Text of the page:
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Learning skills, Planning for success: celebrating Zambia’s girl graduates

Christabel is one of 46 young women in Zambia who definitely have reason to celebrate! She just graduated from trades training at a local vocational institute, marking her first step away from poverty and gender inequality and towards a brighter future.

Limited opportunity

In Zambia, 64% of the population lives on less than $1 a day and most are unable to meet basic food needs. Girls and women are especially limited in their access to basic education and vocational training and often have few opportunities to earn an income.

In Zambia, girls have higher dropout rates than their male counterparts, largely due to early marriage and pregnancy. In fact, 42% of Zambian girls are married before they are 18, and approximately 60% of these young brides (aged 15 to 19) are illiterate.

But Plan is helping to change all of that.

Degrees of change

Plan provided 46 female students with full scholarships to a local vocational trades and training institute, along with educational resources, like school essentials. Following the training, graduates were also given modest start-up funds for them to launch their business ideas.

“At Plan, we believe that education has a profound effect on girls’ ability to claim other rights and achieve economic independence,” says Plan Zambia’s Mercy Ngoma.

The 6-month program, which included courses in general agriculture, food production, and tailoring, was comprised of 75% practical training and 25% theory-based learning. This level of hands-on experience ensured that the girls have employable skills and dynamic business experience. The program also accommodated the unique needs of previous school drop-outs – helping them re-adjust to formal learning, and empowering them with skills for life.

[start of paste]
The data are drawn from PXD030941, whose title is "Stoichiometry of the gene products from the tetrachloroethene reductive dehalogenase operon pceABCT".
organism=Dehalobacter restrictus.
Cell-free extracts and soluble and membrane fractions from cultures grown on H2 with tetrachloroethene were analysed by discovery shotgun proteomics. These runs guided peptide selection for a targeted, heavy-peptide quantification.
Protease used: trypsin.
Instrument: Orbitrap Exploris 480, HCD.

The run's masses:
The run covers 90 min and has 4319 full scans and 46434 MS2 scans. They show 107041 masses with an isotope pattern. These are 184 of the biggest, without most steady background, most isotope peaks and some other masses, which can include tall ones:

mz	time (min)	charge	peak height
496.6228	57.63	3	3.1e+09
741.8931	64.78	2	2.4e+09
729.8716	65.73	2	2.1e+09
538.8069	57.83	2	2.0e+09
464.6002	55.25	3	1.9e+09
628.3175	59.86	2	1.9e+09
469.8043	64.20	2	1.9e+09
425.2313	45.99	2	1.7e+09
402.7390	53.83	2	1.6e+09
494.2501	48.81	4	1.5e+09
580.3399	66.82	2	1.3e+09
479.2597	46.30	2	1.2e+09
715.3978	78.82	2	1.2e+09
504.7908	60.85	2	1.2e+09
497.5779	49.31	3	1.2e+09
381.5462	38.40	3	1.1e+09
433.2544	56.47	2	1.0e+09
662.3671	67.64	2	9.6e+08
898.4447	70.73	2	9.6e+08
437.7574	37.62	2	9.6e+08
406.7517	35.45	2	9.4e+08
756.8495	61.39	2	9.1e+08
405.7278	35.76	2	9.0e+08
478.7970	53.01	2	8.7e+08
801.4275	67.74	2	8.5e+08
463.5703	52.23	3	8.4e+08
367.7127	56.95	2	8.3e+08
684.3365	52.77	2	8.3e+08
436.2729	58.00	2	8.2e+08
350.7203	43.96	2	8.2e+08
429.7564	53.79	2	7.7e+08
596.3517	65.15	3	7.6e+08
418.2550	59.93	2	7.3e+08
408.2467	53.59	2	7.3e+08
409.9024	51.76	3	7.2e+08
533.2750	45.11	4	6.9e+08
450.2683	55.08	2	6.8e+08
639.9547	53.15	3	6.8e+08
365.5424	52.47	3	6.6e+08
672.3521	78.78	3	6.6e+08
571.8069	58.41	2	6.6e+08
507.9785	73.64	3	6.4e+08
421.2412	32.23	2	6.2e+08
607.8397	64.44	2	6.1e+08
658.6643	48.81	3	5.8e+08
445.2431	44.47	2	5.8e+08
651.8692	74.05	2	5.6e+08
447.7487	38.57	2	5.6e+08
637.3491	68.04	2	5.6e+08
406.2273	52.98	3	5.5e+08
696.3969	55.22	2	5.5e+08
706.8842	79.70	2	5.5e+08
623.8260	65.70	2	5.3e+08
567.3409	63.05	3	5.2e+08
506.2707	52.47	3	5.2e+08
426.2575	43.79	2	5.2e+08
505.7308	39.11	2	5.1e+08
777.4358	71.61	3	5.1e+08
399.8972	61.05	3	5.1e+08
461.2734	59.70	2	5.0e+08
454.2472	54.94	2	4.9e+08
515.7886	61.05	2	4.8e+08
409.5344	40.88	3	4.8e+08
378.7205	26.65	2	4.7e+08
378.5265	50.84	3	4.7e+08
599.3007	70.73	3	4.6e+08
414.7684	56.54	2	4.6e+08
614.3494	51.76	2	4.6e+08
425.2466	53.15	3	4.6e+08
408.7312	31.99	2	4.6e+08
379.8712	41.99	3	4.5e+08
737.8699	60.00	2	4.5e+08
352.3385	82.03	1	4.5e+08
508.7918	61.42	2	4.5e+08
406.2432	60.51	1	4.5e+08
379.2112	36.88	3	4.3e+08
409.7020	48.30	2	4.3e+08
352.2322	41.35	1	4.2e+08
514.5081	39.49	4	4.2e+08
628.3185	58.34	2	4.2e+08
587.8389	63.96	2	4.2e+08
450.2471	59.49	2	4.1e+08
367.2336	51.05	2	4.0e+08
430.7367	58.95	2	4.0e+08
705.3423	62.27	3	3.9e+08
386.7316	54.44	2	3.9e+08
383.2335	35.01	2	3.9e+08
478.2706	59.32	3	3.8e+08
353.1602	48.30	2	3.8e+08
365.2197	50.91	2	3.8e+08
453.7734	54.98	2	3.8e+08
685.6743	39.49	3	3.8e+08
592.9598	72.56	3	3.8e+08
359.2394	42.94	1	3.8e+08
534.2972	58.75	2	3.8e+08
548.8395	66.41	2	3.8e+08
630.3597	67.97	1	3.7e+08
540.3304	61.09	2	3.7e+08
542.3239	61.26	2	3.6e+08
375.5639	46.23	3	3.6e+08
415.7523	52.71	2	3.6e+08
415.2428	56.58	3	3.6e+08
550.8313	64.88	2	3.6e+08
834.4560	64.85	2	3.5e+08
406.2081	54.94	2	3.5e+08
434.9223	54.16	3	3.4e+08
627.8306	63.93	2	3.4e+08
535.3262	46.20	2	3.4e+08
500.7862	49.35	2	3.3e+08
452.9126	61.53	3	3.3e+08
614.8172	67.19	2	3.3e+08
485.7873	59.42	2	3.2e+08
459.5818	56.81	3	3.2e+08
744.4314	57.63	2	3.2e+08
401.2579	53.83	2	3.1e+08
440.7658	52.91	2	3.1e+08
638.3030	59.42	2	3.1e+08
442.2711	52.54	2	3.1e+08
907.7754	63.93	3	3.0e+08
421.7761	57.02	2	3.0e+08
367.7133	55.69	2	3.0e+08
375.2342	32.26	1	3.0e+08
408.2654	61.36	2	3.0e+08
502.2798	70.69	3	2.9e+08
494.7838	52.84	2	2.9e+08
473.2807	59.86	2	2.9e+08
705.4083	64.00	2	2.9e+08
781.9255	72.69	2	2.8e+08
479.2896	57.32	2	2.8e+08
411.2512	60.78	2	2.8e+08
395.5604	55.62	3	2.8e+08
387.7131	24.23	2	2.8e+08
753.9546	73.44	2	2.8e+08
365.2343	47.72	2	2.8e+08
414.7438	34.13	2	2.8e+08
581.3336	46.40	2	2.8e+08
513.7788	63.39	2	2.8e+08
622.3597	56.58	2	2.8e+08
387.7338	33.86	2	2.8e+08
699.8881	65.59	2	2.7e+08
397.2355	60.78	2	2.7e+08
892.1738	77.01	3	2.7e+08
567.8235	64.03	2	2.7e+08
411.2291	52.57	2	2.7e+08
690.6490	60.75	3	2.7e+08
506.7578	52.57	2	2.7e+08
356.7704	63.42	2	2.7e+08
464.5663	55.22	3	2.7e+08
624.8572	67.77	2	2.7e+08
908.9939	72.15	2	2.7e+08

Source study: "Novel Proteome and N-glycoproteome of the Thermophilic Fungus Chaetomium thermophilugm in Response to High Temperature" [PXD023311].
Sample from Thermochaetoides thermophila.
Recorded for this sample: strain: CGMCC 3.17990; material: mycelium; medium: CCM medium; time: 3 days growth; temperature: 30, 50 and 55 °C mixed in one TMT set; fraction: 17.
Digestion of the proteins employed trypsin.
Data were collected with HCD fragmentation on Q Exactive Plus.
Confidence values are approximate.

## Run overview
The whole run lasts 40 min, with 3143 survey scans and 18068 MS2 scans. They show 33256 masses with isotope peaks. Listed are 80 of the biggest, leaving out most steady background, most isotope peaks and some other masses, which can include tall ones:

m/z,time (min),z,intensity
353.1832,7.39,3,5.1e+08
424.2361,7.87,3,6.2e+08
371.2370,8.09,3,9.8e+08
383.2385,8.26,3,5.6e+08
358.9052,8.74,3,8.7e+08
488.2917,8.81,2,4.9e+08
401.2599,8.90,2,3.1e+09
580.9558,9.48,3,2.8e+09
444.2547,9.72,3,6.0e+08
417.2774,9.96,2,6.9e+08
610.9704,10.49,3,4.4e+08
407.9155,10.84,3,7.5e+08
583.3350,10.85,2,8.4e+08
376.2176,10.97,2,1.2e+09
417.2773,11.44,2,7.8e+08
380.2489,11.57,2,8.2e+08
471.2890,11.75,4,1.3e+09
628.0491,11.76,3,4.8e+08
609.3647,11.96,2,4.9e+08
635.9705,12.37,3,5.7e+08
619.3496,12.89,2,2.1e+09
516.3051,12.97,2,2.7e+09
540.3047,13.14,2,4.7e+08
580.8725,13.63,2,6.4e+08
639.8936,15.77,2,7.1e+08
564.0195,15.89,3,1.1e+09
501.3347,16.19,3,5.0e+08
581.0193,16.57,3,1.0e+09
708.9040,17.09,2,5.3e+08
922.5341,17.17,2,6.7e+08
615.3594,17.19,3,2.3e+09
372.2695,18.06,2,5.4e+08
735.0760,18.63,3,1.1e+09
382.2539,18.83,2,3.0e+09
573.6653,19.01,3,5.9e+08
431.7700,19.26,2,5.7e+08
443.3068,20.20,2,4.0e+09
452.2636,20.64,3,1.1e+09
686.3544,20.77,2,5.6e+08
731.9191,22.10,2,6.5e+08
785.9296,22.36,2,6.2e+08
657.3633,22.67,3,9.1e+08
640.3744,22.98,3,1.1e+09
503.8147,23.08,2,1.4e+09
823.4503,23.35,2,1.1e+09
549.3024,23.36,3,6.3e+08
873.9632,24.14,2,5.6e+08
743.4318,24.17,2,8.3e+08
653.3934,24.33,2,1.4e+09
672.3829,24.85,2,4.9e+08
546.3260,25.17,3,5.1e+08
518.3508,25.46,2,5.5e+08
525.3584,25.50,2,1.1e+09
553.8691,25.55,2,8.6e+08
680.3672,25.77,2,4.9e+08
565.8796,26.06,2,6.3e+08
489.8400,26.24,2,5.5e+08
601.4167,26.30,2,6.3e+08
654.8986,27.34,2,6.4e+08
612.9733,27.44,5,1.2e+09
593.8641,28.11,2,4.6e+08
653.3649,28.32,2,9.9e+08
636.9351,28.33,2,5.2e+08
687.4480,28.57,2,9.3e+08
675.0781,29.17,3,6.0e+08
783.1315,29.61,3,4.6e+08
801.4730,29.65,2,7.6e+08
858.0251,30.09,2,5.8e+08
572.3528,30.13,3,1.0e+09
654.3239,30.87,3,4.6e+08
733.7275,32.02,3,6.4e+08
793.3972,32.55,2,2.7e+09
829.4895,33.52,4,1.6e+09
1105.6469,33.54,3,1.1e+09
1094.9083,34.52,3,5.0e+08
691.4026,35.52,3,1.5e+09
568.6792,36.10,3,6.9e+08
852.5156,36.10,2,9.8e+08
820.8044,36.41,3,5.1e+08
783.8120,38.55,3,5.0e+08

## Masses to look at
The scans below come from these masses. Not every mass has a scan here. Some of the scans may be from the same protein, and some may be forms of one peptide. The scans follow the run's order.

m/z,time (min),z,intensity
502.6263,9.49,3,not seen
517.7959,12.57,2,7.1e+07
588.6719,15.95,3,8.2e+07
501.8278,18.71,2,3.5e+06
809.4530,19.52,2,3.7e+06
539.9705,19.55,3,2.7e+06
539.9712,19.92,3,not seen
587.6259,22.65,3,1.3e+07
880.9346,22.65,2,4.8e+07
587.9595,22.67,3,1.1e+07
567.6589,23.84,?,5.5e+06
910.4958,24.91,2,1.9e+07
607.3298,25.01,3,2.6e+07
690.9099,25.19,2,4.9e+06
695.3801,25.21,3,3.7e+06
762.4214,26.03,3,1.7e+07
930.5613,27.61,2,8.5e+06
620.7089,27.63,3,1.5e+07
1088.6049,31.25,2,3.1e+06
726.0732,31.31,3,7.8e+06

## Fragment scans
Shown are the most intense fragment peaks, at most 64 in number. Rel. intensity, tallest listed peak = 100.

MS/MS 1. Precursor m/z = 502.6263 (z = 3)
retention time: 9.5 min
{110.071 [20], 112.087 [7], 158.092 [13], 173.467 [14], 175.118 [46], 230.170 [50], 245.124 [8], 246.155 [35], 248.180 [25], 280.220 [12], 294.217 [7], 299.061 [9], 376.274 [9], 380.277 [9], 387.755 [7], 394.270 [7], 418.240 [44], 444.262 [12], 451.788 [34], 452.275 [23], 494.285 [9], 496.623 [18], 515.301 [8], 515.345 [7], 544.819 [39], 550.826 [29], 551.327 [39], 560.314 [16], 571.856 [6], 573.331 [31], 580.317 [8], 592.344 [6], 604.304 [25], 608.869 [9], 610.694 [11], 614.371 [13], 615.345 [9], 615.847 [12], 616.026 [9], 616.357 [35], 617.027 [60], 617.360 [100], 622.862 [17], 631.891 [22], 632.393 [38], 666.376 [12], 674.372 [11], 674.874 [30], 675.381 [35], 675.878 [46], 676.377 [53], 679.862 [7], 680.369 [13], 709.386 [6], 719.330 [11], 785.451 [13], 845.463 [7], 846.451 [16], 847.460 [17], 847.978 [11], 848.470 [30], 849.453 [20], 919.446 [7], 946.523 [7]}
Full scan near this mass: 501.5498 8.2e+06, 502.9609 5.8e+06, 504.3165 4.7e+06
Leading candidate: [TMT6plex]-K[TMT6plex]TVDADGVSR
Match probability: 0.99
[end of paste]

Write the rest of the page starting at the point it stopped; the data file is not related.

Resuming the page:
By attending school for training in the trades – generally considered a male-dominated field – these 46 bright, brave, capable, young women are breaking down gender barriers and shattering stereotypes. Their achievement reveals how investing in girls can help them reach new heights of personal success, while also benefitting the entire community with improved education, economic security, and gender equality.

Meanwhile, Christabel, a proud and grateful institute graduate, says it’s important to “teach someone how to catch a fish,” which is exactly, she said, “what Plan and the training institute have done.”

Empower girls in the developing world
A girl receives her diploma.

After this graduate walks over to receive her diploma she’ll continue taking steps towards a brighter future."

Girls hold their degrees.These proud graduates know that their degrees are more than just pieces of paper: they’re powerful catalysts for change.
A graduate receives a sewing machine and kit.

Along with a diploma and small bursary, this graduate received a sewing machine and provisions to kick-start her career in tailoring!

Girls raise their diplomas high.

The students were thrilled to celebrate their accomplishments – and rightfully so!

The graduating class poses.

Congratulations to the 2014 graduating class who are now well on their way!

Now, through Gifts of Hope, you can open doors for even more girls, so that they have the opportunity to lift themselves – and their whole communities – out of poverty.